What did you learn along the way?

Pie is delicious, of course, but the people that make pies in Arkansas are very, very different. In the show, we share stories of family, how making pie has bonded generations and how those heritage recipes can bring back memories. There are stories of enterprise, how pies make a business. There’s even a love story. These piemakers come from every walk of life, with a diversity of experiences behind what they do. While yes, the show cuts these irresistible slices and showcases them, it also explores what brought them to the table.

Other things I learned? In Arkansas, our restaurants tend to use butter or shortening in crust rather than lard. Many of our handmade fried pies in restaurants across the state are made by the folks at Independent Case Management in the old Prescott Middle School cafetorium – by hand, I’ve seen it.  Oh, and when you’re photographing 18 pie restaurants in a day, never eat more than a bite or two of a slice – you can always take it back for later. My daughter has very much enjoyed coming home from school and choosing a pie slice out of the fridge to finish off for me.

What do you want viewers to take away from the show?

I’d like viewers to feel like they’ve become more familiar with the faces behind the pies, and to feel a need to pick up the car keys and drive somewhere. The extraordinary photography and work by producer Larry Foley and director Hayot Tuychiev provides an aesthetic view that’s floored me. It’s a show that will hit you in the feels, as folks say in the current vernacular.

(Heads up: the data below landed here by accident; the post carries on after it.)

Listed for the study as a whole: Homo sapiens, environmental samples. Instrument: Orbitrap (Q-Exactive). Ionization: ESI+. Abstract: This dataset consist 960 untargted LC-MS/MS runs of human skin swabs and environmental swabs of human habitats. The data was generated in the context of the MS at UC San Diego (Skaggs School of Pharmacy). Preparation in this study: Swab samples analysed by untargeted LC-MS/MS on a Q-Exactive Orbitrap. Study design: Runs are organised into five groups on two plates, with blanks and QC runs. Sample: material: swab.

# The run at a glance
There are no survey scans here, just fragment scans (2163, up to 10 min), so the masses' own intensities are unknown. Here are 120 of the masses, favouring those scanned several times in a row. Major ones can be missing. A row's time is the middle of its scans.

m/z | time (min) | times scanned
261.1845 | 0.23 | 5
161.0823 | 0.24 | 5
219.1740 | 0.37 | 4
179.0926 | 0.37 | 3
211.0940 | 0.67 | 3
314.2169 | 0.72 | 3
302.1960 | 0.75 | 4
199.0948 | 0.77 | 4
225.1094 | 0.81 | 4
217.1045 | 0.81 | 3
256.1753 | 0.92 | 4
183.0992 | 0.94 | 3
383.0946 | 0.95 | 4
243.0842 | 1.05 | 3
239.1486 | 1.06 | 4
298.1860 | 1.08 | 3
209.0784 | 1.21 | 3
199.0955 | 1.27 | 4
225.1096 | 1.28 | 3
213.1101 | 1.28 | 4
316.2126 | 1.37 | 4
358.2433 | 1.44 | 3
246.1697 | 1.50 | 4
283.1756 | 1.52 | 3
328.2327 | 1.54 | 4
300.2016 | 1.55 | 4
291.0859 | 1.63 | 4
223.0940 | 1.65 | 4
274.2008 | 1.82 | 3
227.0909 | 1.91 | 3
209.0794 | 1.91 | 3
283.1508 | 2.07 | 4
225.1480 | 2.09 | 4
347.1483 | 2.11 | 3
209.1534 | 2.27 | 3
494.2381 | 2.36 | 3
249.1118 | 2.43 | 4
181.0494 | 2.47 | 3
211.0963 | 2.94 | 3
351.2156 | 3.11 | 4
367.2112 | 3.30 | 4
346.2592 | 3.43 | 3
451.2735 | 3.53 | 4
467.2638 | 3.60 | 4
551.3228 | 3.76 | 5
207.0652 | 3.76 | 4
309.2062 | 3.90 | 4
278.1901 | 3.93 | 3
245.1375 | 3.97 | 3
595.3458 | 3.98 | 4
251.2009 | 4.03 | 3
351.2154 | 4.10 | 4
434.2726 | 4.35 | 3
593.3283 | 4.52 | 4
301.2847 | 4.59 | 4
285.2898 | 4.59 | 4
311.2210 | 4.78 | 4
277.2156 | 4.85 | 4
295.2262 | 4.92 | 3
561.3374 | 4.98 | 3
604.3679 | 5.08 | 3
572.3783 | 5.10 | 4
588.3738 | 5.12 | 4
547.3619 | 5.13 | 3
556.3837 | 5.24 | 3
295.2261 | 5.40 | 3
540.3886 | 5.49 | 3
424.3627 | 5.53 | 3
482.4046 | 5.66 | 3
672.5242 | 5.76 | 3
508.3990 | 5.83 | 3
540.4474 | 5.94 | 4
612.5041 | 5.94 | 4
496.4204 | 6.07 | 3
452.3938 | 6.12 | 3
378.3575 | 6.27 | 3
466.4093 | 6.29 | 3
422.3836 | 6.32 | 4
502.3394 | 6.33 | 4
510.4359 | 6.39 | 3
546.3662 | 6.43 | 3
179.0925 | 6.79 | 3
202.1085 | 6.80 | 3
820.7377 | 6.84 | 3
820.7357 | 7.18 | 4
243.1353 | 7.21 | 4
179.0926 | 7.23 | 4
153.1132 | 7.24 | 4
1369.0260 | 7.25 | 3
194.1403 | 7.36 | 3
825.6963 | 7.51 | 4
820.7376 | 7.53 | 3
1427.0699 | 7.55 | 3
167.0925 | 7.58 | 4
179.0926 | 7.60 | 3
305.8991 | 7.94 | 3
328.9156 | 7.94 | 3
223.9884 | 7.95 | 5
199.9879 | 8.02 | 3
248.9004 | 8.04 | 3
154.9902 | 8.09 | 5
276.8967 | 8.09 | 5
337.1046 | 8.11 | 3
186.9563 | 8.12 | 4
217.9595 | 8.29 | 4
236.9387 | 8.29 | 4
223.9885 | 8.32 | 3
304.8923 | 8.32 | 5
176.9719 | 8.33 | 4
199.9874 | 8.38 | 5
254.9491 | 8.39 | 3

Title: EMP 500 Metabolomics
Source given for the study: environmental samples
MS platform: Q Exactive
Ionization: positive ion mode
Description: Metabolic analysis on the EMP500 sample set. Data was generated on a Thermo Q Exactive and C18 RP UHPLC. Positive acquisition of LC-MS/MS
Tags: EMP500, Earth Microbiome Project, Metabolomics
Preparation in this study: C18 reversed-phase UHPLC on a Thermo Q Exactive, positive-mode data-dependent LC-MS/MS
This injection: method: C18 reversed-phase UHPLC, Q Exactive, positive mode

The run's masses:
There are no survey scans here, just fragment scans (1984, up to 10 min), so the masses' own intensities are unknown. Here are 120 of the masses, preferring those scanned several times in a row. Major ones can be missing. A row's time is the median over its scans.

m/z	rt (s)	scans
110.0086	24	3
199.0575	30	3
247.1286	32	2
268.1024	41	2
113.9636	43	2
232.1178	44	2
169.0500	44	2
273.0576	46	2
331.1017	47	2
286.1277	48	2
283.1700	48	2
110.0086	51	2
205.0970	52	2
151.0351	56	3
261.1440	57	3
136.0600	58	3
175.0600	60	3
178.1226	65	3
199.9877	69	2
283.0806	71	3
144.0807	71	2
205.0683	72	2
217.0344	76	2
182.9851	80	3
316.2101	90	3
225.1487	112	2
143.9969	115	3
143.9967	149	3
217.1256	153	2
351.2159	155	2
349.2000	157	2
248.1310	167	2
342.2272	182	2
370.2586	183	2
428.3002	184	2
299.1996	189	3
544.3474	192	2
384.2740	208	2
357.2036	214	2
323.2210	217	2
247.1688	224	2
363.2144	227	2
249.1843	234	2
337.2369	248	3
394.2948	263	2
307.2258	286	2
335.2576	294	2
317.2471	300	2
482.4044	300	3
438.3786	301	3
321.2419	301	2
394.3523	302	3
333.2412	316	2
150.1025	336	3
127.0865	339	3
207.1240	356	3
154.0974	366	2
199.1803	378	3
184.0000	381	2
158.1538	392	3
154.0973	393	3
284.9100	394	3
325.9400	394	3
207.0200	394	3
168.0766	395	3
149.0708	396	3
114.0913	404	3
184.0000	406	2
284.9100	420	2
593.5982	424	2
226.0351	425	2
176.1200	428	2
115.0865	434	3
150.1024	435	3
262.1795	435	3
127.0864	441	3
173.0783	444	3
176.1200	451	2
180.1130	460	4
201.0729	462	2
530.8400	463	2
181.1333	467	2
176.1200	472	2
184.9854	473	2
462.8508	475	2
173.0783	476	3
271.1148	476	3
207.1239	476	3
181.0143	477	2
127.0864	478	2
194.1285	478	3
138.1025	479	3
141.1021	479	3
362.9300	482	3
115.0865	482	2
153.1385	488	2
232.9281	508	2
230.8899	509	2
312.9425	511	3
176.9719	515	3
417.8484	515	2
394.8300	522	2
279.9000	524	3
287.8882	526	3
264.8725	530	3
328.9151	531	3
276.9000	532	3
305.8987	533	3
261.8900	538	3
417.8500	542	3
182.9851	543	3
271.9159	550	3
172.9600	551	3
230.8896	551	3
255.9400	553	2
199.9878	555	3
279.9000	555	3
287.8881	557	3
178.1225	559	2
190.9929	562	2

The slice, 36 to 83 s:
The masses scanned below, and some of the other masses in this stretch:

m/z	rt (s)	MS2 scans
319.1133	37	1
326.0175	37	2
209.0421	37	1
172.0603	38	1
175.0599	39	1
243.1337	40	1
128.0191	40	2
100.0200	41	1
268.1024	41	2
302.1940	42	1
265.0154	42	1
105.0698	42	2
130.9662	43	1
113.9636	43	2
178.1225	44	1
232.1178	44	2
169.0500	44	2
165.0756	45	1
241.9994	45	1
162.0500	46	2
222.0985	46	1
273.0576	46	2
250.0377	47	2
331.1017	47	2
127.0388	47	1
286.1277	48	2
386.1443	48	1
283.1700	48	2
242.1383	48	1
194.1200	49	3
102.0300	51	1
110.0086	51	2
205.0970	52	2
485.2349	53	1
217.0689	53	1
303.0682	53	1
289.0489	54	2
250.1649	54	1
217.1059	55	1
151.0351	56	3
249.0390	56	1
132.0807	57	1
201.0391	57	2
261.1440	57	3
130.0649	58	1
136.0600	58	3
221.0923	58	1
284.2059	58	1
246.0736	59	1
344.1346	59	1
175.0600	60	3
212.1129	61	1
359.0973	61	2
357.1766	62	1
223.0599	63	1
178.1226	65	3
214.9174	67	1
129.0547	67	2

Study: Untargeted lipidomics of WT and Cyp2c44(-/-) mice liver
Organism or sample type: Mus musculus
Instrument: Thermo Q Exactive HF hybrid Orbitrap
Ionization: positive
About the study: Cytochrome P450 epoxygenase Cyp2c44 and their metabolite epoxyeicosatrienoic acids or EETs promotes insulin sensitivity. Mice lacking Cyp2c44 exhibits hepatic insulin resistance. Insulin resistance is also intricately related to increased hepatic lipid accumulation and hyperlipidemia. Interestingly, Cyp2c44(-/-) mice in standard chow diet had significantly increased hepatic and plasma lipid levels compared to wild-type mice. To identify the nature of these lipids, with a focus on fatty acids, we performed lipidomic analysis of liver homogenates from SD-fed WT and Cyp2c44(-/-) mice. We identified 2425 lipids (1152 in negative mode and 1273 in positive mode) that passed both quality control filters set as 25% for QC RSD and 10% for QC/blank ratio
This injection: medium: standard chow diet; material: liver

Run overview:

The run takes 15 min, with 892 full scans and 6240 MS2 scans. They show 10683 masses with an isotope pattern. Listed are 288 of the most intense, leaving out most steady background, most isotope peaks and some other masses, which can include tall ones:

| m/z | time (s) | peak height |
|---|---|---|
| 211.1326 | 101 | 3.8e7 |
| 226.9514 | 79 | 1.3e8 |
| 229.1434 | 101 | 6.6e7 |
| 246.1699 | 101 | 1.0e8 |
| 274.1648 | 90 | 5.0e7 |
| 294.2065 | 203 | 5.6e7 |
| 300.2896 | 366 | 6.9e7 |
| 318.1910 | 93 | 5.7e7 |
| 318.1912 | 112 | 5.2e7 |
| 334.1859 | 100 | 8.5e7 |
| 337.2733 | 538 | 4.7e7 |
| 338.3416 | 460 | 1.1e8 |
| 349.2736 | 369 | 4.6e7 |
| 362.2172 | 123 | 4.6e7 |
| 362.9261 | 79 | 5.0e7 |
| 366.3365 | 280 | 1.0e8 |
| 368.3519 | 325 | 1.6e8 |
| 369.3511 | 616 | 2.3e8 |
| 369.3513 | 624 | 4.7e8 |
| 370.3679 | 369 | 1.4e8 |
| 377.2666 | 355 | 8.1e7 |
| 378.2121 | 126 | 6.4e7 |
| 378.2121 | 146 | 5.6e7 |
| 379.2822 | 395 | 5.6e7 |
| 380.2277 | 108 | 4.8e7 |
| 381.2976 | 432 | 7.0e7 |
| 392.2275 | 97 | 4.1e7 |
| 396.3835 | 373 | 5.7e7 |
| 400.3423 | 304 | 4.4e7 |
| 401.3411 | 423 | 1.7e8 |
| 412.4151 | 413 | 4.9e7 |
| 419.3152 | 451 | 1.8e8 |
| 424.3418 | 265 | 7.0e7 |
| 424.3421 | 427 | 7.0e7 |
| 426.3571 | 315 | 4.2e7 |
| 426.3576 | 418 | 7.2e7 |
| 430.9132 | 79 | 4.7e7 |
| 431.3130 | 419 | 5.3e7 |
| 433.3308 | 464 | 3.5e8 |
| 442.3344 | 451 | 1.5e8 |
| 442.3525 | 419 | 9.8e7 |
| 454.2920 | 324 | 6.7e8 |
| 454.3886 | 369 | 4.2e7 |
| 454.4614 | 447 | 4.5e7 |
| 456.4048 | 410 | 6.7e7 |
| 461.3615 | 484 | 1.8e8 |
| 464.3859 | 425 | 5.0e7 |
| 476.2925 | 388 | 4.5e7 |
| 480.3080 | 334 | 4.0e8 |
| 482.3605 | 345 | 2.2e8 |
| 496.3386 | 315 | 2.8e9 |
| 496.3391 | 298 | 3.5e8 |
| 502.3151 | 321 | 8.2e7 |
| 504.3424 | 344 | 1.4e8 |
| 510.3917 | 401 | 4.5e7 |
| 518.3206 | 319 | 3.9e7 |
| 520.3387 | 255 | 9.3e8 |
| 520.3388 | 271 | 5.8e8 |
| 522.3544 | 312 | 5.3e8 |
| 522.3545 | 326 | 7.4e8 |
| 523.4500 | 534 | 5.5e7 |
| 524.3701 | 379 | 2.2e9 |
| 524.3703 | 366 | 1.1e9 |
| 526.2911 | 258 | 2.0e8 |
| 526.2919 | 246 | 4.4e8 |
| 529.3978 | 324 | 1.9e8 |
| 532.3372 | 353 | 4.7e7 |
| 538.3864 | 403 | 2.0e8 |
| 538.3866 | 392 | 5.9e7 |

I have individuals who have approached me to tell me they envy my experiences out there, doing this. Perhaps by meeting these bakers and restaurateurs they’ll have the urge to drive our state and earn their own experiences.

When and where can they watch?

The premiere is Thursday, March 8 at 6:30 p.m. on AETN. There will be repeat broadcasts during the month. I do urge folks to consider supporting the program through pledges – which helps the network create more programs such as this.

What other projects are you working on?

As I mentioned, I’ve been working hard on Another Slice of Arkansas Pie, which comes out later this month. I’ve already started research on a number of future books, one of which is a book defining Arkansas food – I’ll be working this summer to photograph our produce and the summer plate and such for that tome.

I’ve also been collecting and researching Arkansas’ portion of the Great River Road, a path passing through 11 states on either side of the Mississippi River. Lots of attention has been focused on other segments, but Arkansas’ portion is a real treat, taking you along the entire eastern edge of the Arkansas Delta, with stops that examine Native American life, the birthplace of the blues, the Civil War and even the Revolutionary War (no joke!), Charles Lindbergh and so many other marks in history.  Arkansas’ Great River Road is also an intriguing drive in that it covers all sorts of roadbed, from four lane sections to dirt roads. My daughter and I drove the entire length over a week in 2017, and she’s still fascinated with it today.

I’m also fiddling with the idea of giving some talks and maybe seminars, anything to spread the word of Arkansas food.